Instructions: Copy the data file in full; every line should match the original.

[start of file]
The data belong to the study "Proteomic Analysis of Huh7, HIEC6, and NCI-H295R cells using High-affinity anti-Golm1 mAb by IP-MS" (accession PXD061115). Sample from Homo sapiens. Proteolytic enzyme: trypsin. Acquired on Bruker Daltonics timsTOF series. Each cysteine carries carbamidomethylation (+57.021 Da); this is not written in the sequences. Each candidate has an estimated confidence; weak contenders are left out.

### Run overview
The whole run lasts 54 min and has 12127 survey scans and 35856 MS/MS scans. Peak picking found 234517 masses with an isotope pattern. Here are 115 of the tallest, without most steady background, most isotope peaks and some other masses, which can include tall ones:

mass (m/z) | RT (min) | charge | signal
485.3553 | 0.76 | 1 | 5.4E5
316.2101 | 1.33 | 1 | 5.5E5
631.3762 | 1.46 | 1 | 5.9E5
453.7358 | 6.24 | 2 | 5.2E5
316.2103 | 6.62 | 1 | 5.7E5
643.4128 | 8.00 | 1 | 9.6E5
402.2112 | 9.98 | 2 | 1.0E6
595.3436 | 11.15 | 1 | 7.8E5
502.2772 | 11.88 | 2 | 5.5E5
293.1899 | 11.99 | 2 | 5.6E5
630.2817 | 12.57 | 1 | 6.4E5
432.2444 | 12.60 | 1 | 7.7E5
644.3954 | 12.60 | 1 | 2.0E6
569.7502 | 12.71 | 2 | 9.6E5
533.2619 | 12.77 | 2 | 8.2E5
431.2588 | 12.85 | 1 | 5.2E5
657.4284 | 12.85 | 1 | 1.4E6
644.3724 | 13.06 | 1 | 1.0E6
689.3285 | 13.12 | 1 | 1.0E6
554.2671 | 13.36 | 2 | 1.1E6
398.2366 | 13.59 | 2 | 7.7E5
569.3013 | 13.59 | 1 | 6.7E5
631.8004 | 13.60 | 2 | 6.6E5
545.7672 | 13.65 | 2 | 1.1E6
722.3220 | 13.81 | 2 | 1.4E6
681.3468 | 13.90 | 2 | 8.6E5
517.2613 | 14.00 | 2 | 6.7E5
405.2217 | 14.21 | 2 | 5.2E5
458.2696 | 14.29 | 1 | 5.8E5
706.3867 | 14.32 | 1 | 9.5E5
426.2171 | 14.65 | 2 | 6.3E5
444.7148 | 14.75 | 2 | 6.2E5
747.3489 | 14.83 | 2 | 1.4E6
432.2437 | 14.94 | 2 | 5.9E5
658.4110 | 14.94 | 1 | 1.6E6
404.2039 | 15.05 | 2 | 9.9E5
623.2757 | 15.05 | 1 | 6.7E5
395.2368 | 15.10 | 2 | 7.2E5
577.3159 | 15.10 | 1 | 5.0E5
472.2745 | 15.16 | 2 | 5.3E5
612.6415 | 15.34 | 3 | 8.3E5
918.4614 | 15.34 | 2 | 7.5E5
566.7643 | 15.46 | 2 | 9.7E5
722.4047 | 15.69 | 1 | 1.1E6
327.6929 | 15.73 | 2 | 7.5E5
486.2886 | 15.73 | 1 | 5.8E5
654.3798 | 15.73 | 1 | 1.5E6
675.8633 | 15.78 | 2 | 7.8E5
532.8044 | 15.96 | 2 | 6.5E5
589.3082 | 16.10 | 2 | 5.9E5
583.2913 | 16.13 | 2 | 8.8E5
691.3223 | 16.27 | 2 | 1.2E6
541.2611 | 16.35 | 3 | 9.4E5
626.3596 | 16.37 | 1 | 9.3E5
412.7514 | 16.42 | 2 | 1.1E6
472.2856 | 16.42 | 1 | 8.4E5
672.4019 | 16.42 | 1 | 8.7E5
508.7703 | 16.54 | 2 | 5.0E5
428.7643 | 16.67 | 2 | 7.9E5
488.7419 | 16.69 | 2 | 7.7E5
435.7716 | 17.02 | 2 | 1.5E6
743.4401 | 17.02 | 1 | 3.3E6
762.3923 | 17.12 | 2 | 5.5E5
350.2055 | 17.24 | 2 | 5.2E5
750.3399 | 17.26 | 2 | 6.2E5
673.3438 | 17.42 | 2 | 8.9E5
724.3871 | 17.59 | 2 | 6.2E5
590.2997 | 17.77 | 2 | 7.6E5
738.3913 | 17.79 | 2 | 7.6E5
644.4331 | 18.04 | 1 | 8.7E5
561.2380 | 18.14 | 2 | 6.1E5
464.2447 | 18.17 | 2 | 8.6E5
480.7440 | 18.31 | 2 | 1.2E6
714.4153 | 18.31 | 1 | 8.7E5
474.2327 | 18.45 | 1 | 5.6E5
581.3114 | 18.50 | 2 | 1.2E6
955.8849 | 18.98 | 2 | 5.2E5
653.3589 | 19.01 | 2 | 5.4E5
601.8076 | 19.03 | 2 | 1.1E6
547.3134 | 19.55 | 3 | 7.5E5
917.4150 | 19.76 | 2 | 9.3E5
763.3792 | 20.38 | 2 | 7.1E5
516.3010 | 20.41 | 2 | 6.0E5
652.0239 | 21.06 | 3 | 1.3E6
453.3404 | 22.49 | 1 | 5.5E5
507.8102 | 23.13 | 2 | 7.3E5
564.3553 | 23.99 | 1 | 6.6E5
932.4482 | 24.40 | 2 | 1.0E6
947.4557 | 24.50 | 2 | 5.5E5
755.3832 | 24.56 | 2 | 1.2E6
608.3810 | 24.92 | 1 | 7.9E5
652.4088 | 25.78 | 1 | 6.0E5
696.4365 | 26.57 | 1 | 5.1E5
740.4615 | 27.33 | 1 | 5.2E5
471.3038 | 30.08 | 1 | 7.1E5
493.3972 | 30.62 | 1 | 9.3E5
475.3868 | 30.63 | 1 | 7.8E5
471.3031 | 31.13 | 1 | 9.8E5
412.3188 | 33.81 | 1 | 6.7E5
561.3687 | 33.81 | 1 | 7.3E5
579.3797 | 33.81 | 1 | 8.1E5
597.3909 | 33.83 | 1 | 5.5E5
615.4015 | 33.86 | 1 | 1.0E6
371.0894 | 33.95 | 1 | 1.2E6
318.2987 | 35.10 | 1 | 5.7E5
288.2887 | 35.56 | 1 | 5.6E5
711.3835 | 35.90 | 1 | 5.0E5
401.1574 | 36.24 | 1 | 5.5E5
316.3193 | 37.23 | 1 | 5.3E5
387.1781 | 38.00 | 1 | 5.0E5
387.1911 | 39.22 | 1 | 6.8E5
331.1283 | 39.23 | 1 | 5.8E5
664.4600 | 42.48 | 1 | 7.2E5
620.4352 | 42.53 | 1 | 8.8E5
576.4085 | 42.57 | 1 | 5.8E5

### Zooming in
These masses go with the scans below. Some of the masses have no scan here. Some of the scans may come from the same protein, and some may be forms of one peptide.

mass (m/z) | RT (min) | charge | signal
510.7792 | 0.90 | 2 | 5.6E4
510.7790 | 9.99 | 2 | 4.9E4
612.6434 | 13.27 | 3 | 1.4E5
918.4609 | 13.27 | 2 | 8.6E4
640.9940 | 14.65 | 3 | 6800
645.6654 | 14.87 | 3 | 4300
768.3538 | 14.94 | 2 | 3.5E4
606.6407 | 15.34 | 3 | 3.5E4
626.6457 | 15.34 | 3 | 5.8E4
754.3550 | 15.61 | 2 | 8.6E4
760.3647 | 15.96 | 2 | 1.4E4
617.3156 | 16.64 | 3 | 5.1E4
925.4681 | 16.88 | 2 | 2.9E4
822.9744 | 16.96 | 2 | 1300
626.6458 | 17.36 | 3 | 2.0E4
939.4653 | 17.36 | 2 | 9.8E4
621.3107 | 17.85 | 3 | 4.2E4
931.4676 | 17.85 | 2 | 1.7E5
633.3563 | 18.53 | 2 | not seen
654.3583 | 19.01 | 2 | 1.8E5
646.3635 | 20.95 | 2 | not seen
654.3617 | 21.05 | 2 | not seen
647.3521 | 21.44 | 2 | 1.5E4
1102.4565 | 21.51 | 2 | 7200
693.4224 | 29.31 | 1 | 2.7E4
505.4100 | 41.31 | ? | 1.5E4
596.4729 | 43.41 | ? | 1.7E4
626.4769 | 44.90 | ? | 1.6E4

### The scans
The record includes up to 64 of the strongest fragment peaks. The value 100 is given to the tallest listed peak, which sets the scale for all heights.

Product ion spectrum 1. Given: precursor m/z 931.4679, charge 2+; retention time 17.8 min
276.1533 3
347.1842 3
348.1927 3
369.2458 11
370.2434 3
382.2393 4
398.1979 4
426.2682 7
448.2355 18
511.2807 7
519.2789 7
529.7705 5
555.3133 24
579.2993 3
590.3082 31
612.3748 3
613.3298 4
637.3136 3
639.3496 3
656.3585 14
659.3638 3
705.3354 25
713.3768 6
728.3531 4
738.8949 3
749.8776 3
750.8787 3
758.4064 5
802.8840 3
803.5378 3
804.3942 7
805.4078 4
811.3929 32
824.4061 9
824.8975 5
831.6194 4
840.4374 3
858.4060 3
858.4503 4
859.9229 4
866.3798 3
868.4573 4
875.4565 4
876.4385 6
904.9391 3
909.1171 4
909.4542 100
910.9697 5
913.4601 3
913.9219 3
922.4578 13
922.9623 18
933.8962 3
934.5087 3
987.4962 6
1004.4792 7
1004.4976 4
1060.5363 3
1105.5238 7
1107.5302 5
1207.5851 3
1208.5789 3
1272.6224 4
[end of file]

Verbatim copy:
The data belong to the study "Proteomic Analysis of Huh7, HIEC6, and NCI-H295R cells using High-affinity anti-Golm1 mAb by IP-MS" (accession PXD061115). Sample from Homo sapiens. Proteolytic enzyme: trypsin. Acquired on Bruker Daltonics timsTOF series. Each cysteine carries carbamidomethylation (+57.021 Da); this is not written in the sequences. Each candidate has an estimated confidence; weak contenders are left out.

### Run overview
The whole run lasts 54 min and has 12127 survey scans and 35856 MS/MS scans. Peak picking found 234517 masses with an isotope pattern. Here are 115 of the tallest, without most steady background, most isotope peaks and some other masses, which can include tall ones:

mass (m/z) | RT (min) | charge | signal
485.3553 | 0.76 | 1 | 5.4E5
316.2101 | 1.33 | 1 | 5.5E5
631.3762 | 1.46 | 1 | 5.9E5
453.7358 | 6.24 | 2 | 5.2E5
316.2103 | 6.62 | 1 | 5.7E5
643.4128 | 8.00 | 1 | 9.6E5
402.2112 | 9.98 | 2 | 1.0E6
595.3436 | 11.15 | 1 | 7.8E5
502.2772 | 11.88 | 2 | 5.5E5
293.1899 | 11.99 | 2 | 5.6E5
630.2817 | 12.57 | 1 | 6.4E5
432.2444 | 12.60 | 1 | 7.7E5
644.3954 | 12.60 | 1 | 2.0E6
569.7502 | 12.71 | 2 | 9.6E5
533.2619 | 12.77 | 2 | 8.2E5
431.2588 | 12.85 | 1 | 5.2E5
657.4284 | 12.85 | 1 | 1.4E6
644.3724 | 13.06 | 1 | 1.0E6
689.3285 | 13.12 | 1 | 1.0E6
554.2671 | 13.36 | 2 | 1.1E6
398.2366 | 13.59 | 2 | 7.7E5
569.3013 | 13.59 | 1 | 6.7E5
631.8004 | 13.60 | 2 | 6.6E5
545.7672 | 13.65 | 2 | 1.1E6
722.3220 | 13.81 | 2 | 1.4E6
681.3468 | 13.90 | 2 | 8.6E5
517.2613 | 14.00 | 2 | 6.7E5
405.2217 | 14.21 | 2 | 5.2E5
458.2696 | 14.29 | 1 | 5.8E5
706.3867 | 14.32 | 1 | 9.5E5
426.2171 | 14.65 | 2 | 6.3E5
444.7148 | 14.75 | 2 | 6.2E5
747.3489 | 14.83 | 2 | 1.4E6
432.2437 | 14.94 | 2 | 5.9E5
658.4110 | 14.94 | 1 | 1.6E6
404.2039 | 15.05 | 2 | 9.9E5
623.2757 | 15.05 | 1 | 6.7E5
395.2368 | 15.10 | 2 | 7.2E5
577.3159 | 15.10 | 1 | 5.0E5
472.2745 | 15.16 | 2 | 5.3E5
612.6415 | 15.34 | 3 | 8.3E5
918.4614 | 15.34 | 2 | 7.5E5
566.7643 | 15.46 | 2 | 9.7E5
722.4047 | 15.69 | 1 | 1.1E6
327.6929 | 15.73 | 2 | 7.5E5
486.2886 | 15.73 | 1 | 5.8E5
654.3798 | 15.73 | 1 | 1.5E6
675.8633 | 15.78 | 2 | 7.8E5
532.8044 | 15.96 | 2 | 6.5E5
589.3082 | 16.10 | 2 | 5.9E5
583.2913 | 16.13 | 2 | 8.8E5
691.3223 | 16.27 | 2 | 1.2E6
541.2611 | 16.35 | 3 | 9.4E5
626.3596 | 16.37 | 1 | 9.3E5
412.7514 | 16.42 | 2 | 1.1E6
472.2856 | 16.42 | 1 | 8.4E5
672.4019 | 16.42 | 1 | 8.7E5
508.7703 | 16.54 | 2 | 5.0E5
428.7643 | 16.67 | 2 | 7.9E5
488.7419 | 16.69 | 2 | 7.7E5
435.7716 | 17.02 | 2 | 1.5E6
743.4401 | 17.02 | 1 | 3.3E6
762.3923 | 17.12 | 2 | 5.5E5
350.2055 | 17.24 | 2 | 5.2E5
750.3399 | 17.26 | 2 | 6.2E5
673.3438 | 17.42 | 2 | 8.9E5
724.3871 | 17.59 | 2 | 6.2E5
590.2997 | 17.77 | 2 | 7.6E5
738.3913 | 17.79 | 2 | 7.6E5
644.4331 | 18.04 | 1 | 8.7E5
561.2380 | 18.14 | 2 | 6.1E5
464.2447 | 18.17 | 2 | 8.6E5
480.7440 | 18.31 | 2 | 1.2E6
714.4153 | 18.31 | 1 | 8.7E5
474.2327 | 18.45 | 1 | 5.6E5
581.3114 | 18.50 | 2 | 1.2E6
955.8849 | 18.98 | 2 | 5.2E5
653.3589 | 19.01 | 2 | 5.4E5
601.8076 | 19.03 | 2 | 1.1E6
547.3134 | 19.55 | 3 | 7.5E5
917.4150 | 19.76 | 2 | 9.3E5
763.3792 | 20.38 | 2 | 7.1E5
516.3010 | 20.41 | 2 | 6.0E5
652.0239 | 21.06 | 3 | 1.3E6
453.3404 | 22.49 | 1 | 5.5E5
507.8102 | 23.13 | 2 | 7.3E5
564.3553 | 23.99 | 1 | 6.6E5
932.4482 | 24.40 | 2 | 1.0E6
947.4557 | 24.50 | 2 | 5.5E5
755.3832 | 24.56 | 2 | 1.2E6
608.3810 | 24.92 | 1 | 7.9E5
652.4088 | 25.78 | 1 | 6.0E5
696.4365 | 26.57 | 1 | 5.1E5
740.4615 | 27.33 | 1 | 5.2E5
471.3038 | 30.08 | 1 | 7.1E5
493.3972 | 30.62 | 1 | 9.3E5
475.3868 | 30.63 | 1 | 7.8E5
471.3031 | 31.13 | 1 | 9.8E5
412.3188 | 33.81 | 1 | 6.7E5
561.3687 | 33.81 | 1 | 7.3E5
579.3797 | 33.81 | 1 | 8.1E5
597.3909 | 33.83 | 1 | 5.5E5
615.4015 | 33.86 | 1 | 1.0E6
371.0894 | 33.95 | 1 | 1.2E6
318.2987 | 35.10 | 1 | 5.7E5
288.2887 | 35.56 | 1 | 5.6E5
711.3835 | 35.90 | 1 | 5.0E5
401.1574 | 36.24 | 1 | 5.5E5
316.3193 | 37.23 | 1 | 5.3E5
387.1781 | 38.00 | 1 | 5.0E5
387.1911 | 39.22 | 1 | 6.8E5
331.1283 | 39.23 | 1 | 5.8E5
664.4600 | 42.48 | 1 | 7.2E5
620.4352 | 42.53 | 1 | 8.8E5
576.4085 | 42.57 | 1 | 5.8E5

### Zooming in
These masses go with the scans below. Some of the masses have no scan here. Some of the scans may come from the same protein, and some may be forms of one peptide.

mass (m/z) | RT (min) | charge | signal
510.7792 | 0.90 | 2 | 5.6E4
510.7790 | 9.99 | 2 | 4.9E4
612.6434 | 13.27 | 3 | 1.4E5
918.4609 | 13.27 | 2 | 8.6E4
640.9940 | 14.65 | 3 | 6800
645.6654 | 14.87 | 3 | 4300
768.3538 | 14.94 | 2 | 3.5E4
606.6407 | 15.34 | 3 | 3.5E4
626.6457 | 15.34 | 3 | 5.8E4
754.3550 | 15.61 | 2 | 8.6E4
760.3647 | 15.96 | 2 | 1.4E4
617.3156 | 16.64 | 3 | 5.1E4
925.4681 | 16.88 | 2 | 2.9E4
822.9744 | 16.96 | 2 | 1300
626.6458 | 17.36 | 3 | 2.0E4
939.4653 | 17.36 | 2 | 9.8E4
621.3107 | 17.85 | 3 | 4.2E4
931.4676 | 17.85 | 2 | 1.7E5
633.3563 | 18.53 | 2 | not seen
654.3583 | 19.01 | 2 | 1.8E5
646.3635 | 20.95 | 2 | not seen
654.3617 | 21.05 | 2 | not seen
647.3521 | 21.44 | 2 | 1.5E4
1102.4565 | 21.51 | 2 | 7200
693.4224 | 29.31 | 1 | 2.7E4
505.4100 | 41.31 | ? | 1.5E4
596.4729 | 43.41 | ? | 1.7E4
626.4769 | 44.90 | ? | 1.6E4

### The scans
The record includes up to 64 of the strongest fragment peaks. The value 100 is given to the tallest listed peak, which sets the scale for all heights.

Product ion spectrum 1. Given: precursor m/z 931.4679, charge 2+; retention time 17.8 min
276.1533 3
347.1842 3
348.1927 3
369.2458 11
370.2434 3
382.2393 4
398.1979 4
426.2682 7
448.2355 18
511.2807 7
519.2789 7
529.7705 5
555.3133 24
579.2993 3
590.3082 31
612.3748 3
613.3298 4
637.3136 3
639.3496 3
656.3585 14
659.3638 3
705.3354 25
713.3768 6
728.3531 4
738.8949 3
749.8776 3
750.8787 3
758.4064 5
802.8840 3
803.5378 3
804.3942 7
805.4078 4
811.3929 32
824.4061 9
824.8975 5
831.6194 4
840.4374 3
858.4060 3
858.4503 4
859.9229 4
866.3798 3
868.4573 4
875.4565 4
876.4385 6
904.9391 3
909.1171 4
909.4542 100
910.9697 5
913.4601 3
913.9219 3
922.4578 13
922.9623 18
933.8962 3
934.5087 3
987.4962 6
1004.4792 7
1004.4976 4
1060.5363 3
1105.5238 7
1107.5302 5
1207.5851 3
1208.5789 3
1272.6224 4